The concept of a so-called "right to remain silent" – or "taking the Fifth" – makes no grammatical sense in the context of the thirteen words which follow "himself" in the Fifth Amendment.

   The amendment says, "…nor be deprived of life, liberty, or property, without due process of law;…" Let's look at "nor be deprived of life." This is a reference to capital punishment. Before the state can execute you, you must be provided due process of law. The death penalty may or may not be in effect in a given state; subsequently, the Fifth Amendment is not interpreted as mandating capital punishment throughout America. One could paraphrase this clause: "...nor be deprived of life without due process of law."

   Now look at the word "liberty." You could reword it as follows, "nor be deprived of liberty without due process of law." You can't be tossed in jail without due process, yet every state in the union uses incarceration as a penalty. In a similar vein, the word "property" is mentioned. Your property cannot be taken from you without due process. You must be afforded the opportunity to legally defend property that belongs to you.

   Linguistically, the amendment's requirement for "due process" refers back to everything that followed the previous semicolon, not just the deprivation of life, not just liberty, and not just property. According to the Fifth Amendment there are at least four situations where due process must be afforded.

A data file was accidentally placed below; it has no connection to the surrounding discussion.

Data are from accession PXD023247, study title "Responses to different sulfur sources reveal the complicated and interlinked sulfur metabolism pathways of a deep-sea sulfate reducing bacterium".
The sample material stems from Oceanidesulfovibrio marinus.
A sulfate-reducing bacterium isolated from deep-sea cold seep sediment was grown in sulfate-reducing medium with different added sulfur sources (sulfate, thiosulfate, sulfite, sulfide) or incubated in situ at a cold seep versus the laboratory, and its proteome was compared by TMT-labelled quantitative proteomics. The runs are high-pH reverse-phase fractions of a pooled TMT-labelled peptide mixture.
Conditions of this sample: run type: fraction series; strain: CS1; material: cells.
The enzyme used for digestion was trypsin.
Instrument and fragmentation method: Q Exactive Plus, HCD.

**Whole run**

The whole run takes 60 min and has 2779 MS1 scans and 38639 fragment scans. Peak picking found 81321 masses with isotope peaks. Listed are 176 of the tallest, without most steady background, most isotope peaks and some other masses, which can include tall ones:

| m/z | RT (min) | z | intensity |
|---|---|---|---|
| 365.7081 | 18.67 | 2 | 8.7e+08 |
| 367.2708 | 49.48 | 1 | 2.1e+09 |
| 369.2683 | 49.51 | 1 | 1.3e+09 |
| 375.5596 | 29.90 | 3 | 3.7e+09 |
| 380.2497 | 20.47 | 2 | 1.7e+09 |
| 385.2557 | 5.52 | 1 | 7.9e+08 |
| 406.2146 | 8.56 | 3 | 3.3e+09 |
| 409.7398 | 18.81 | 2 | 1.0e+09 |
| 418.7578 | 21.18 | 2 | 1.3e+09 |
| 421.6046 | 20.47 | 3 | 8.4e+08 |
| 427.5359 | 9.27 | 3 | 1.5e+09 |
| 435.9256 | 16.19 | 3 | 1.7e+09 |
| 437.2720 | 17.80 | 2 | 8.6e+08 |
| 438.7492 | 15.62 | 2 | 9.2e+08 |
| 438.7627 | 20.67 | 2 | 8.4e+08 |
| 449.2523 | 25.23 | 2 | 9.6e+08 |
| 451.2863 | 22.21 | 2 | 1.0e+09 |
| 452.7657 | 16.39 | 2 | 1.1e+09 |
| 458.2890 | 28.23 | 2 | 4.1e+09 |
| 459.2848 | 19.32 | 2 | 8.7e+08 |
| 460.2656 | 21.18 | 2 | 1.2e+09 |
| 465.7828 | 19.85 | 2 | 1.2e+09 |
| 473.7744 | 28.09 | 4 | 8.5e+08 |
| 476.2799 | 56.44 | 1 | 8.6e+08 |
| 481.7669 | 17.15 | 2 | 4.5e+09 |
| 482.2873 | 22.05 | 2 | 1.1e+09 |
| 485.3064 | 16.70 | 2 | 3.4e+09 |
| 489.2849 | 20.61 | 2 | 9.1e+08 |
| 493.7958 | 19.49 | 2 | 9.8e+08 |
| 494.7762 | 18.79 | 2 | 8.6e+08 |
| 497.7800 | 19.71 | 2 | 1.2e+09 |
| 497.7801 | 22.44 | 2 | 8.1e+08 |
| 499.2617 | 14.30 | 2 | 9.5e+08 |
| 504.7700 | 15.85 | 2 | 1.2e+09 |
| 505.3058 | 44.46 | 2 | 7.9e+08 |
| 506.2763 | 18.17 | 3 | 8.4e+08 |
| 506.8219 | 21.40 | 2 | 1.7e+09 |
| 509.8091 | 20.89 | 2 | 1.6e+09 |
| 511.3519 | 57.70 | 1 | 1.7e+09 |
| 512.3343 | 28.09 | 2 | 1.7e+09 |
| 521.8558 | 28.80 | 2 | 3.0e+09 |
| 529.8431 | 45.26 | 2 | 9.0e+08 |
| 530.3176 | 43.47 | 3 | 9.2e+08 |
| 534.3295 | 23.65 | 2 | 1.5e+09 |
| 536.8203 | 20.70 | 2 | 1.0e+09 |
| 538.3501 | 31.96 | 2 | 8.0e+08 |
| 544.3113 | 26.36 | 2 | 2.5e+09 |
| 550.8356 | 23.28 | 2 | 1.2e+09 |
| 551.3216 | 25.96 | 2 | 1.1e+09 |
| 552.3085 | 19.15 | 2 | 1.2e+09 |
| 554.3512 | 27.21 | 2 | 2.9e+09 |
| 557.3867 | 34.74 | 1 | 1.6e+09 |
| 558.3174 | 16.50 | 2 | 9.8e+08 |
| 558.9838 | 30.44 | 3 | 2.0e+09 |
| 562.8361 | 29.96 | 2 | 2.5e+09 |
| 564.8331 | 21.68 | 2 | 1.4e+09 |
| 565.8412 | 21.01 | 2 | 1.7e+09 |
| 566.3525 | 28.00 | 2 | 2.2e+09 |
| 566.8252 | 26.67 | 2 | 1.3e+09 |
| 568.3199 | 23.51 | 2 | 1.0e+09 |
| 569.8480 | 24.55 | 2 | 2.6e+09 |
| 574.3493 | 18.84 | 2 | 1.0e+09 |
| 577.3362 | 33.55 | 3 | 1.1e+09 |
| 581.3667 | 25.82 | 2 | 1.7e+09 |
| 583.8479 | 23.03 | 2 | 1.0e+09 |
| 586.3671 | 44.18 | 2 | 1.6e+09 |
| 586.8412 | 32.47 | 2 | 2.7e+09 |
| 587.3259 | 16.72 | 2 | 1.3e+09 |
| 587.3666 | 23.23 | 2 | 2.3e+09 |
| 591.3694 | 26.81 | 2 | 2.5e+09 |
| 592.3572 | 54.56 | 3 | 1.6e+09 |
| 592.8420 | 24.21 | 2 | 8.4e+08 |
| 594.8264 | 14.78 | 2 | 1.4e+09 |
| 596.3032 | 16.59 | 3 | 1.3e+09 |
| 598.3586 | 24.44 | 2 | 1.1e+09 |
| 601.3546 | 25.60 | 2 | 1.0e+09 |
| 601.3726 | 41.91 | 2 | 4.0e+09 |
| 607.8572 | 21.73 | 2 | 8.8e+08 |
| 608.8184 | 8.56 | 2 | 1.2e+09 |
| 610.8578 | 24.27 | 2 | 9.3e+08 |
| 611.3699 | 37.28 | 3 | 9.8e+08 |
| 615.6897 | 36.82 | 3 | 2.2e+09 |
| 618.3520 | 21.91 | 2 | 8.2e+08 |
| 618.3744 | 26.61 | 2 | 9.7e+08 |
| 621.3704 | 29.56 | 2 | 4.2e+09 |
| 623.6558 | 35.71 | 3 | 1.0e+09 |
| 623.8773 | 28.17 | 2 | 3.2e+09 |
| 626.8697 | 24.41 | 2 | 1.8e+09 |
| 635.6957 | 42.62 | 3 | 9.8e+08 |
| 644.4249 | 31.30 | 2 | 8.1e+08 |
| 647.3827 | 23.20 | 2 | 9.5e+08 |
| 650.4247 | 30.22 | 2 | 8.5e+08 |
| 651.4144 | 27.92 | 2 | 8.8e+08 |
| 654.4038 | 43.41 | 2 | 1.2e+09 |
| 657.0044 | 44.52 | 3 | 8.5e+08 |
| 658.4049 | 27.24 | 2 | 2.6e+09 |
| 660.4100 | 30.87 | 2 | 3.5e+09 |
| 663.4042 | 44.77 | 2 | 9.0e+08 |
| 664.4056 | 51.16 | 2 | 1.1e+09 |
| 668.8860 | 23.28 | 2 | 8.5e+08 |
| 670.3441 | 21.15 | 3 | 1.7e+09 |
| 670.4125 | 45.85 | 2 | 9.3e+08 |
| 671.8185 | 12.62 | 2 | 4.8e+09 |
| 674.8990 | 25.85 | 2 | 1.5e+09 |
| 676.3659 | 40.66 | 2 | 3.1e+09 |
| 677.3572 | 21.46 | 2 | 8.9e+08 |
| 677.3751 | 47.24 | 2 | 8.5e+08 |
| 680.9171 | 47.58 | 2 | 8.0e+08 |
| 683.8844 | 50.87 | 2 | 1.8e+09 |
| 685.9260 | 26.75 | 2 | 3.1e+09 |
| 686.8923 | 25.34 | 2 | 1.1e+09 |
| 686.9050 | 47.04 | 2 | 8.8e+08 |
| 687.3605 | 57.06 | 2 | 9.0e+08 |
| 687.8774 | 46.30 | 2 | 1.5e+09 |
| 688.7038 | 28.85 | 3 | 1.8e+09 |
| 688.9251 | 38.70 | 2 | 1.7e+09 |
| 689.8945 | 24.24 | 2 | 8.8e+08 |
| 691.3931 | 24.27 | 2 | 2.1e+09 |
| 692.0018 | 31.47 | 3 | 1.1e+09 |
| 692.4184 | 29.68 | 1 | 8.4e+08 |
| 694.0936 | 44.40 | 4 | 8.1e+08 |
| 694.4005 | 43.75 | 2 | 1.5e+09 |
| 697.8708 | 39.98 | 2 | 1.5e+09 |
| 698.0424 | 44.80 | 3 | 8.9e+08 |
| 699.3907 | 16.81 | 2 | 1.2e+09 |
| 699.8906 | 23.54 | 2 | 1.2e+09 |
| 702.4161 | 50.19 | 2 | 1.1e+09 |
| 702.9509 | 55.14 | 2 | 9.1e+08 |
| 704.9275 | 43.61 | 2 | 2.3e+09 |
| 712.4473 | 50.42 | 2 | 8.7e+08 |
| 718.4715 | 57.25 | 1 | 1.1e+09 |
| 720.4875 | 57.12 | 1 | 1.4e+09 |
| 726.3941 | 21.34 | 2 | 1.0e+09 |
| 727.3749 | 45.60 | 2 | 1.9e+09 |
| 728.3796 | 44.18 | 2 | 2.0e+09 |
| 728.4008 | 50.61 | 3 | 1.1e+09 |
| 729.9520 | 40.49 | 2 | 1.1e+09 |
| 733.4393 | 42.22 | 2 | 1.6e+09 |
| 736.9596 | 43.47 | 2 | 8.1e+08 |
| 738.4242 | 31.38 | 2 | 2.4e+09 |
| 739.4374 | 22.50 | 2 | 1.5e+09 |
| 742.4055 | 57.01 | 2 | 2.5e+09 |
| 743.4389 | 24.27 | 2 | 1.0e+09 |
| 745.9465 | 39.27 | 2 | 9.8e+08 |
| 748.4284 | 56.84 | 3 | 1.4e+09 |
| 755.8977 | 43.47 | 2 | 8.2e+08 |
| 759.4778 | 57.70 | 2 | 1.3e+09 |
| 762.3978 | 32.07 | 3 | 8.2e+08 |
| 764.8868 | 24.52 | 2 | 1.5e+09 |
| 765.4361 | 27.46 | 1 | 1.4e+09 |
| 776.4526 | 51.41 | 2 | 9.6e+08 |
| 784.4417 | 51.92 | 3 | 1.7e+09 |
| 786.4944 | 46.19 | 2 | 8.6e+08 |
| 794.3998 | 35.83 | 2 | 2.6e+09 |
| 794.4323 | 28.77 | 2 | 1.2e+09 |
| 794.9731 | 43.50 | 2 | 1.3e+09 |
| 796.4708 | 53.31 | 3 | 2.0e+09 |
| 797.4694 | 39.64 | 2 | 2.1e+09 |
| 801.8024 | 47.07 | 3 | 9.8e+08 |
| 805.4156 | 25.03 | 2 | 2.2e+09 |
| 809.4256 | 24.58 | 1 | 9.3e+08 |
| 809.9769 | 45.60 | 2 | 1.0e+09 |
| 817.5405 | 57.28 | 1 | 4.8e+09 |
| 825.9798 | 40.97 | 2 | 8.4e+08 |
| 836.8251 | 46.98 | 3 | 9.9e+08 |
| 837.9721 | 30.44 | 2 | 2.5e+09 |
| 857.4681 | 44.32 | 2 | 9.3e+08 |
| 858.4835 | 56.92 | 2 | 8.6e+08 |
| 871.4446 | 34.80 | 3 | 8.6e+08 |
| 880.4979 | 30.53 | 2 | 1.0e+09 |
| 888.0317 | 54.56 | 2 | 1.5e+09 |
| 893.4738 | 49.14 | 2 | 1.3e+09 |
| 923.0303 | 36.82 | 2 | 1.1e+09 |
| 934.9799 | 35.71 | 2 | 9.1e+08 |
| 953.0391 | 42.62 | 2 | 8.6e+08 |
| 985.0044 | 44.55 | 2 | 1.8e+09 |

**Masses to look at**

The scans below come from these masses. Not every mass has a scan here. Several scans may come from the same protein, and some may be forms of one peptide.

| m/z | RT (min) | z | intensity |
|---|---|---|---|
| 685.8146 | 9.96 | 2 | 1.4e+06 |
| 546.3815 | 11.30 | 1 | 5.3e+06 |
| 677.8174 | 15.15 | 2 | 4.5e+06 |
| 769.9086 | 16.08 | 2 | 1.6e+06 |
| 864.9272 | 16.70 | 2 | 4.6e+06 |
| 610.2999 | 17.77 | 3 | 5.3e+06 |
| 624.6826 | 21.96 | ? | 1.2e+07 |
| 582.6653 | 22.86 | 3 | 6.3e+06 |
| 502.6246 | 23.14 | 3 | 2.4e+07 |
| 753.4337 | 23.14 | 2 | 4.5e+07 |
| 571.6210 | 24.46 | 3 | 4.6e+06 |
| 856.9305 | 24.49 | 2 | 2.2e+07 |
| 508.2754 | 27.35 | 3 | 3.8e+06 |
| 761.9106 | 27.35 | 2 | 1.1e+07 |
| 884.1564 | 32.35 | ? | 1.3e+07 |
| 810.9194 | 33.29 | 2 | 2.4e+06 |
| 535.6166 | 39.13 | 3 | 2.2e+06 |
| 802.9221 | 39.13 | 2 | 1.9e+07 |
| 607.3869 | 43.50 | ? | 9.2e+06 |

The fourth one (or first) is when the government compels a person to testify against himself in a criminal case. Those who espouse that the "due process" clause does not apply to compelling someone to testify against himself, incur the burden of explaining the comma (after "himself") in lieu of a semicolon. We have observed an apparent effort – at least on the Internet – to skirt this grammatical burden: we were able to find dozens of websites that allegedly provide the text of the United States Constitution, yet for the Fifth Amendment, they erroneously replaced the comma after "himself" with a semicolon. Whether this replacement of the comma with a semicolon is accidental or intentional at these websites, one could only speculate. Not to worry; more than ninety percent of online sites retain the comma from the original. The original cannot be altered by editors or webmasters, intentionally or accidentally. The original is intact and unalterable unless the amendment is formally changed by Congress and the states.